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3 Things to Look For When Ingersoll Rand Reports Earnings

Image source: Getty Images.

Ingersoll Rand (NYSE: IR) is set to release its second-quarter earnings on July 27. Reporting adjusted EPS of $0.50 in the first quarter, Ingersoll Rand shocked analysts who had estimated earnings of $0.37. Will the company do the same in the second quarter? Let's take a look at some things we're likely to hear about when it reports.

Positive climate change

Of Ingersoll Rand's two operating segments, climate and industrial, it's the former that management believes will be responsible for driving the company's near-term growth in profitability.

Last quarter, the climate segment proved more successful than the industrial segment at reining in costs and reported a year-over-year operating margin expansion of 270 basis points (bps) -- from 7% to 9.7%. The industrial segment, conversely, reported a year-over-year 110 bps contraction in its operating margin, falling from 10.3% to 9.2%.

Image Source: Ingersoll Rand Corporate Website.

Although management acknowledges that both segments benefited from pricing improvements, it says product mix had a favorable impact on the climate segment's performance. The industrial segment, though, suffered from an unfavorable product mix.

Look for more of the same from the two segments in the second quarter. In fact, management believes the difference in profitability between the two is becoming even more pronounced. During the last earnings presentation, it provided an upward revision of the climate segment's adjusted operating margin for fiscal 2016. Previously, it had guided for the margin to fall between 13.25% and 13.75%; the revised range is 14% to 14.5%. The industrial segment, originally expected to have an adjusted operating margin between 13% to 13.75%, has a new range of 12% to 12.5%.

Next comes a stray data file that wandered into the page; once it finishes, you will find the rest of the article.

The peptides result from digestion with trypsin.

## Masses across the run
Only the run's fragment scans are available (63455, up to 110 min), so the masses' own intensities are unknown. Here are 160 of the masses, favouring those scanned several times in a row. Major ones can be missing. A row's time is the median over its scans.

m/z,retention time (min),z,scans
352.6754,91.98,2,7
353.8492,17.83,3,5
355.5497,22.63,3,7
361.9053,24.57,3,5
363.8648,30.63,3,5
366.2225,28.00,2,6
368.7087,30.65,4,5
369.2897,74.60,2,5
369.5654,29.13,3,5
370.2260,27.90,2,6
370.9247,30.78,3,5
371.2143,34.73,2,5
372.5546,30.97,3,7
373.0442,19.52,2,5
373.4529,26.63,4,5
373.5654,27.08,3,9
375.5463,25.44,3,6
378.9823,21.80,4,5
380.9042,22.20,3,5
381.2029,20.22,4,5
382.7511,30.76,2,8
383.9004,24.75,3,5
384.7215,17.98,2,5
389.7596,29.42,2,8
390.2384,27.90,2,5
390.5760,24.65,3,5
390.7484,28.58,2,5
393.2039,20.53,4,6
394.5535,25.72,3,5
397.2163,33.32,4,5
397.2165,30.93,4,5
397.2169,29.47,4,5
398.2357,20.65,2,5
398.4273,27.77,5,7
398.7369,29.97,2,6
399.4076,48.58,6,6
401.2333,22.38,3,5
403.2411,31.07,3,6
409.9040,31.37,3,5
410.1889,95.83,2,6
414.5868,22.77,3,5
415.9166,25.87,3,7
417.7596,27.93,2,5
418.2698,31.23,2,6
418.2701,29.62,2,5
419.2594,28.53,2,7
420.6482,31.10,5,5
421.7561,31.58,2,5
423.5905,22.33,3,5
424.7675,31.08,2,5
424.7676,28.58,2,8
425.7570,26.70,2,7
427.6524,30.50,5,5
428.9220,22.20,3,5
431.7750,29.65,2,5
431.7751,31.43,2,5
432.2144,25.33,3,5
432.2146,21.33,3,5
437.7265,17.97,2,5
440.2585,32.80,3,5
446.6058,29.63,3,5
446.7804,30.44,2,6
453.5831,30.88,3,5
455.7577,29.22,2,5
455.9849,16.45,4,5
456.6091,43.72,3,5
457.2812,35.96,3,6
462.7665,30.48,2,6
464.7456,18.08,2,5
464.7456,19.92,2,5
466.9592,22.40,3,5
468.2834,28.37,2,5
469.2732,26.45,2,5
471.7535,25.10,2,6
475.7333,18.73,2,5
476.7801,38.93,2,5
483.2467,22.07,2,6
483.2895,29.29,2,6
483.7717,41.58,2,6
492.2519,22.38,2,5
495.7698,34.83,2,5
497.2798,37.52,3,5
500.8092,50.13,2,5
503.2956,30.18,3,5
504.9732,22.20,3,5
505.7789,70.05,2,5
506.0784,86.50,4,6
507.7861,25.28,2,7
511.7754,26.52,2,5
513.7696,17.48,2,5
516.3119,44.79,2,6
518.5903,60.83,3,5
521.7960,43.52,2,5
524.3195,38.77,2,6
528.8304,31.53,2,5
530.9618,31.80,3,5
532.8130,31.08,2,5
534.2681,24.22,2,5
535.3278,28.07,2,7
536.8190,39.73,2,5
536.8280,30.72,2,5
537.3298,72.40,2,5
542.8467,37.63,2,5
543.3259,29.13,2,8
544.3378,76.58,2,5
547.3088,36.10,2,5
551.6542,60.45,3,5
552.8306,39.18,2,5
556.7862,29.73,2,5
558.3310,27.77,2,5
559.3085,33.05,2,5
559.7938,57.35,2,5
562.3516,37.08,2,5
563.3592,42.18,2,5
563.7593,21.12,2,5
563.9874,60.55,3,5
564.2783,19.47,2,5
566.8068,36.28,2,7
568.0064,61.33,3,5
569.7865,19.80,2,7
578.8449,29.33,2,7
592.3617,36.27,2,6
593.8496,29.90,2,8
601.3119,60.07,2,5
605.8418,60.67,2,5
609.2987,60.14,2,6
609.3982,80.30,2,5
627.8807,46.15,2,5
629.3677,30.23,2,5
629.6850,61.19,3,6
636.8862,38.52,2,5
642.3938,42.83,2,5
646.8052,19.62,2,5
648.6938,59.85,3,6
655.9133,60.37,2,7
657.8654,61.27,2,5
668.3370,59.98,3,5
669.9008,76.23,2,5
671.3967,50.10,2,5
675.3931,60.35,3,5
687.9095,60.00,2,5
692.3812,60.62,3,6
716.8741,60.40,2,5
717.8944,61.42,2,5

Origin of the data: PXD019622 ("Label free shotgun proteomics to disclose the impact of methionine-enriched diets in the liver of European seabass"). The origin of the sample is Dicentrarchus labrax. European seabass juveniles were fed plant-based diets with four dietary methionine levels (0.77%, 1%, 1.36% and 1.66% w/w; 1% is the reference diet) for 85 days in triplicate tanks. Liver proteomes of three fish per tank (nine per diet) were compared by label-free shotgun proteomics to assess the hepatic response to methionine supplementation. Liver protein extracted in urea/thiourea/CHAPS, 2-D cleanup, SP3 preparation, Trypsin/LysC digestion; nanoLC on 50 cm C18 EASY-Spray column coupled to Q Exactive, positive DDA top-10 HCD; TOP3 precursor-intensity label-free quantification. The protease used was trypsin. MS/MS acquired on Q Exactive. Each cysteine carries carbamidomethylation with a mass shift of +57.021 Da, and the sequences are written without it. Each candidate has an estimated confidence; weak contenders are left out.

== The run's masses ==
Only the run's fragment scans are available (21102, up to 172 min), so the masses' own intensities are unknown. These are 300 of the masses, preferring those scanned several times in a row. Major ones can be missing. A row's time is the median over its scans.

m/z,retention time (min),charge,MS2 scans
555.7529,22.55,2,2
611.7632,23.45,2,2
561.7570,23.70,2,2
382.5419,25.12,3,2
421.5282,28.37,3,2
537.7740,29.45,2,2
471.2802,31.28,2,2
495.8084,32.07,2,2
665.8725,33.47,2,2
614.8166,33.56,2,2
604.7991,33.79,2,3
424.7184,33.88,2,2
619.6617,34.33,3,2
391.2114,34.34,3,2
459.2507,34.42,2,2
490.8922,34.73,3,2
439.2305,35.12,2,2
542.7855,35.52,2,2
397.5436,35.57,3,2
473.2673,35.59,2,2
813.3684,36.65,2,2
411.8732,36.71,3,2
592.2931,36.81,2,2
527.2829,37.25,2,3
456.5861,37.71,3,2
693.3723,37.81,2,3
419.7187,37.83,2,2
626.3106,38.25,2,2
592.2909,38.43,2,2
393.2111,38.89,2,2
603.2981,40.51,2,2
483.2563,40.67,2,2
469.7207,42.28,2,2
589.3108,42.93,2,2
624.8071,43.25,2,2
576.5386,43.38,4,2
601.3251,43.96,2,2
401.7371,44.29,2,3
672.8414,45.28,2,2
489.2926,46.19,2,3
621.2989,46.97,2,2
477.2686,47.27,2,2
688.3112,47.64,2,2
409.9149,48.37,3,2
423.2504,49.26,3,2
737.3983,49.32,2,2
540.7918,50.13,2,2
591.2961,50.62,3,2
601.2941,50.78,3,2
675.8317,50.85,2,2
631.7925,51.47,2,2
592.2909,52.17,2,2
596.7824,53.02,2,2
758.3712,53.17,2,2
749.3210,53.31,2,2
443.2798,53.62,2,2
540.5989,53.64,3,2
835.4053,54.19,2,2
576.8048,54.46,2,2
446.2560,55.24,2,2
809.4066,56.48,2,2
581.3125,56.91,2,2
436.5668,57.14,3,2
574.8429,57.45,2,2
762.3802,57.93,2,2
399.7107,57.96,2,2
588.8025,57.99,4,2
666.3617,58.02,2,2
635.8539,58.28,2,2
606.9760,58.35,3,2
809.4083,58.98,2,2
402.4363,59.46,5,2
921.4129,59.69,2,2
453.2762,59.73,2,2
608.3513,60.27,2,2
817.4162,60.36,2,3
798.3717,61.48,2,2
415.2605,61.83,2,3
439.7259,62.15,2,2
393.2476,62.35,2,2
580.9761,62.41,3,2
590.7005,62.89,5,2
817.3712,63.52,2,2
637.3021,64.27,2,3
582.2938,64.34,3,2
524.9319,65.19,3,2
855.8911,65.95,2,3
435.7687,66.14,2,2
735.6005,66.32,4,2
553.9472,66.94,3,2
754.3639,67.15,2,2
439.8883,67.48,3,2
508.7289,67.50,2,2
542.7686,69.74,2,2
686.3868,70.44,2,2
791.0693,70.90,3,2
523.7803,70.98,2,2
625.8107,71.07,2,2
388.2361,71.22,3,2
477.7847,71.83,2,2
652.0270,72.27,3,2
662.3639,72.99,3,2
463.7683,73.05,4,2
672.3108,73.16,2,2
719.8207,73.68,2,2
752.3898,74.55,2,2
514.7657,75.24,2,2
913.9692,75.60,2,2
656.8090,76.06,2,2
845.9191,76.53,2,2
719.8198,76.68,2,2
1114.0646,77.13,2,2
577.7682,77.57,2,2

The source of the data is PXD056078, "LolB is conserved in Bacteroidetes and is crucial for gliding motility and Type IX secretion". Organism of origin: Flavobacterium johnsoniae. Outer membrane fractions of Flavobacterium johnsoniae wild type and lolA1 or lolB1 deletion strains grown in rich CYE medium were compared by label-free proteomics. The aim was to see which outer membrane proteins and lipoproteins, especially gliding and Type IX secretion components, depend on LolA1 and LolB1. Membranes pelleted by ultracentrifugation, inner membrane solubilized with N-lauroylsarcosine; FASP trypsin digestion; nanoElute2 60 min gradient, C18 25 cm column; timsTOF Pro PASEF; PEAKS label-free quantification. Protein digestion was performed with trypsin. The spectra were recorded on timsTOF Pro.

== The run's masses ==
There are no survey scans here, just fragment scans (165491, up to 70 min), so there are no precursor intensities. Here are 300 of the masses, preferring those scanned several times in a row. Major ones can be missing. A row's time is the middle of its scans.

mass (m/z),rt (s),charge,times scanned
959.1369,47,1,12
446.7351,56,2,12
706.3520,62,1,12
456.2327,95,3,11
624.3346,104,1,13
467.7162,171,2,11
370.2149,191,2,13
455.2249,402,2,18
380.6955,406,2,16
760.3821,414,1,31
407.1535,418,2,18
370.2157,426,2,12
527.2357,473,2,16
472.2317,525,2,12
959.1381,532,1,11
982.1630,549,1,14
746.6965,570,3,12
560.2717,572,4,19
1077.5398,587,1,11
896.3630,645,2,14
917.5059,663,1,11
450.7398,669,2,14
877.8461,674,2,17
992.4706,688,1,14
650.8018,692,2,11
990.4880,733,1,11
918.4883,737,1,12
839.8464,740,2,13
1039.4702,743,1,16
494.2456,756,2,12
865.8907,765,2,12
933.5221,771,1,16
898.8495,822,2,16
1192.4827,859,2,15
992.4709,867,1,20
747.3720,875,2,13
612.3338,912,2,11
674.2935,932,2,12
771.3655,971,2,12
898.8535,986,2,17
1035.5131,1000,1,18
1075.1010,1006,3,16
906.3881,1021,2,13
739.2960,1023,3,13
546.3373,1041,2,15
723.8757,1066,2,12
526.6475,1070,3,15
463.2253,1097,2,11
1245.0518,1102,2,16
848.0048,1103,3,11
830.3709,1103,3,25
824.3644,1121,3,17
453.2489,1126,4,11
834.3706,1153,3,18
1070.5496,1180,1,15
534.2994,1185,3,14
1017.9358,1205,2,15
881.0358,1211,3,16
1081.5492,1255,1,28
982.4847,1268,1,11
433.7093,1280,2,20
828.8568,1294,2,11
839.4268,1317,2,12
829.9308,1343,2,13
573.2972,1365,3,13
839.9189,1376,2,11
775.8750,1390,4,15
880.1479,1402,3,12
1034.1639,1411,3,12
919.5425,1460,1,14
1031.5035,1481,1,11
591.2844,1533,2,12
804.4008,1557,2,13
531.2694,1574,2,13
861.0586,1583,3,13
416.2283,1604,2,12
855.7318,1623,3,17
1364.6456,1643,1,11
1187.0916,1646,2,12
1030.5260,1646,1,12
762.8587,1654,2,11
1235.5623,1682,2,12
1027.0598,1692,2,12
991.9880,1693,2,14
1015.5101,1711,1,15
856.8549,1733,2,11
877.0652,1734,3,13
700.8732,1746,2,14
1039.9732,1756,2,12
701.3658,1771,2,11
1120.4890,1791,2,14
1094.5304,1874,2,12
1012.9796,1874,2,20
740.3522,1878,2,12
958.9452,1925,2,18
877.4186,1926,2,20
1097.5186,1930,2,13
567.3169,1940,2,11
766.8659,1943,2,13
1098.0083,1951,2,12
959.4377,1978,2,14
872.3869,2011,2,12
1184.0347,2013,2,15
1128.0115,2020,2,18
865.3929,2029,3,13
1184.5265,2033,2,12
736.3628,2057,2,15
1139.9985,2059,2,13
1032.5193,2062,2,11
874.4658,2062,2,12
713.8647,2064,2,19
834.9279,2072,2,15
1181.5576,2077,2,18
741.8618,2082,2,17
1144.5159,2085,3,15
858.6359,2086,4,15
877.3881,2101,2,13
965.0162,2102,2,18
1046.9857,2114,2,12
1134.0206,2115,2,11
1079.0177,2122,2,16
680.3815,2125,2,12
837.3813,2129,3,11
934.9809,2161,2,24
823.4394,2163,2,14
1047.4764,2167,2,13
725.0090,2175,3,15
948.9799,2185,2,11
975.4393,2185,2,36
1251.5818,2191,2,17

Why the big adjustment?

Although management has guided for EPS from continuing operations to fall between $2.75 and $2.80 in the second quarter, it has also provided guidance for an adjusted range of $1.27 to $1.32. What's the deal with that? The answer: the Hussmann deal.

The company will be including the net proceeds it received for the sale of its equity stake in Hussmann to Panasonic. As a result, management is backing out the negative-$0.01 effect from restructuring and the $1.49 from the Hussmann proceeds.

In terms of the effect on fiscal 2016 guidance, management is estimating reported EPS to fall between $5.39 and $5.54. When the Hussmann and restructuring effects are removed, the range becomes $3.95 to $4.10, representing an increase of 6% to 10% over fiscal 2015.

No capital guarantees

Early in the second quarter, management said it recognized an opportunity that was just too good to pass up. With shares trading at a 20% discount to the company's peer group, management deployed $250 million toward buying back stock, which was trading at $51 per share. Share buybacks are a hotly debated topic among investors. Many people believe that executives aren't very adept at identifying opportune times to buy back stock. In this case, though, management proved to be quite adroit -- shares have risen about 33% since the buyback.

According to Morningstar, shares are currently trading at 24 times trailing earnings -- a slight discount to the 25.2 multiple at which the industry is trading. However, they seem richly valued in terms of the company's cash flow. Shares are trading at 18.7 times the three-year average cash flow. With an industry average of 16.1 times cash flow, it's likely that another buyback isn't coming anytime soon.

Investors should look for commentary on capital allocation plans, but they shouldn't be surprised if management elects to do nothing. Besides the buyback, the company raised its annual dividend 10% last quarter. And on the conference call, Michael Lamach, the company's chairman, president, and CEO, revealed the company's position: "We also feel patient. We feel like we don't have to -- we're not compelled to do anything around M&A."

The takeaway

Although management believes that the industrial side of the business is facing some near-term challenges, it remains bullish -- not only on the second quarter but the rest of fiscal 2016 as well. And management isn't only optimistic about its bottom line. Excluding the restructuring charges and Hussmann proceeds, management is forecasting between $950 million and $1 billion in free cash flow for fiscal 2016. With shares currently trading near the 52-week high, the market seems to already be confident that the company will execute. The proof is in the pudding, though, so we'll have to keep checking in at the end of each quarter to see the quality of the pudding that the company is serving up.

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Scott Levine has no position in any stocks mentioned. The Motley Fool has no position in any of the stocks mentioned. Try any of our Foolish newsletter services free for 30 days. We Fools may not all hold the same opinions, but we all believe that considering a diverse range of insights makes us better investors. The Motley Fool has a disclosure policy.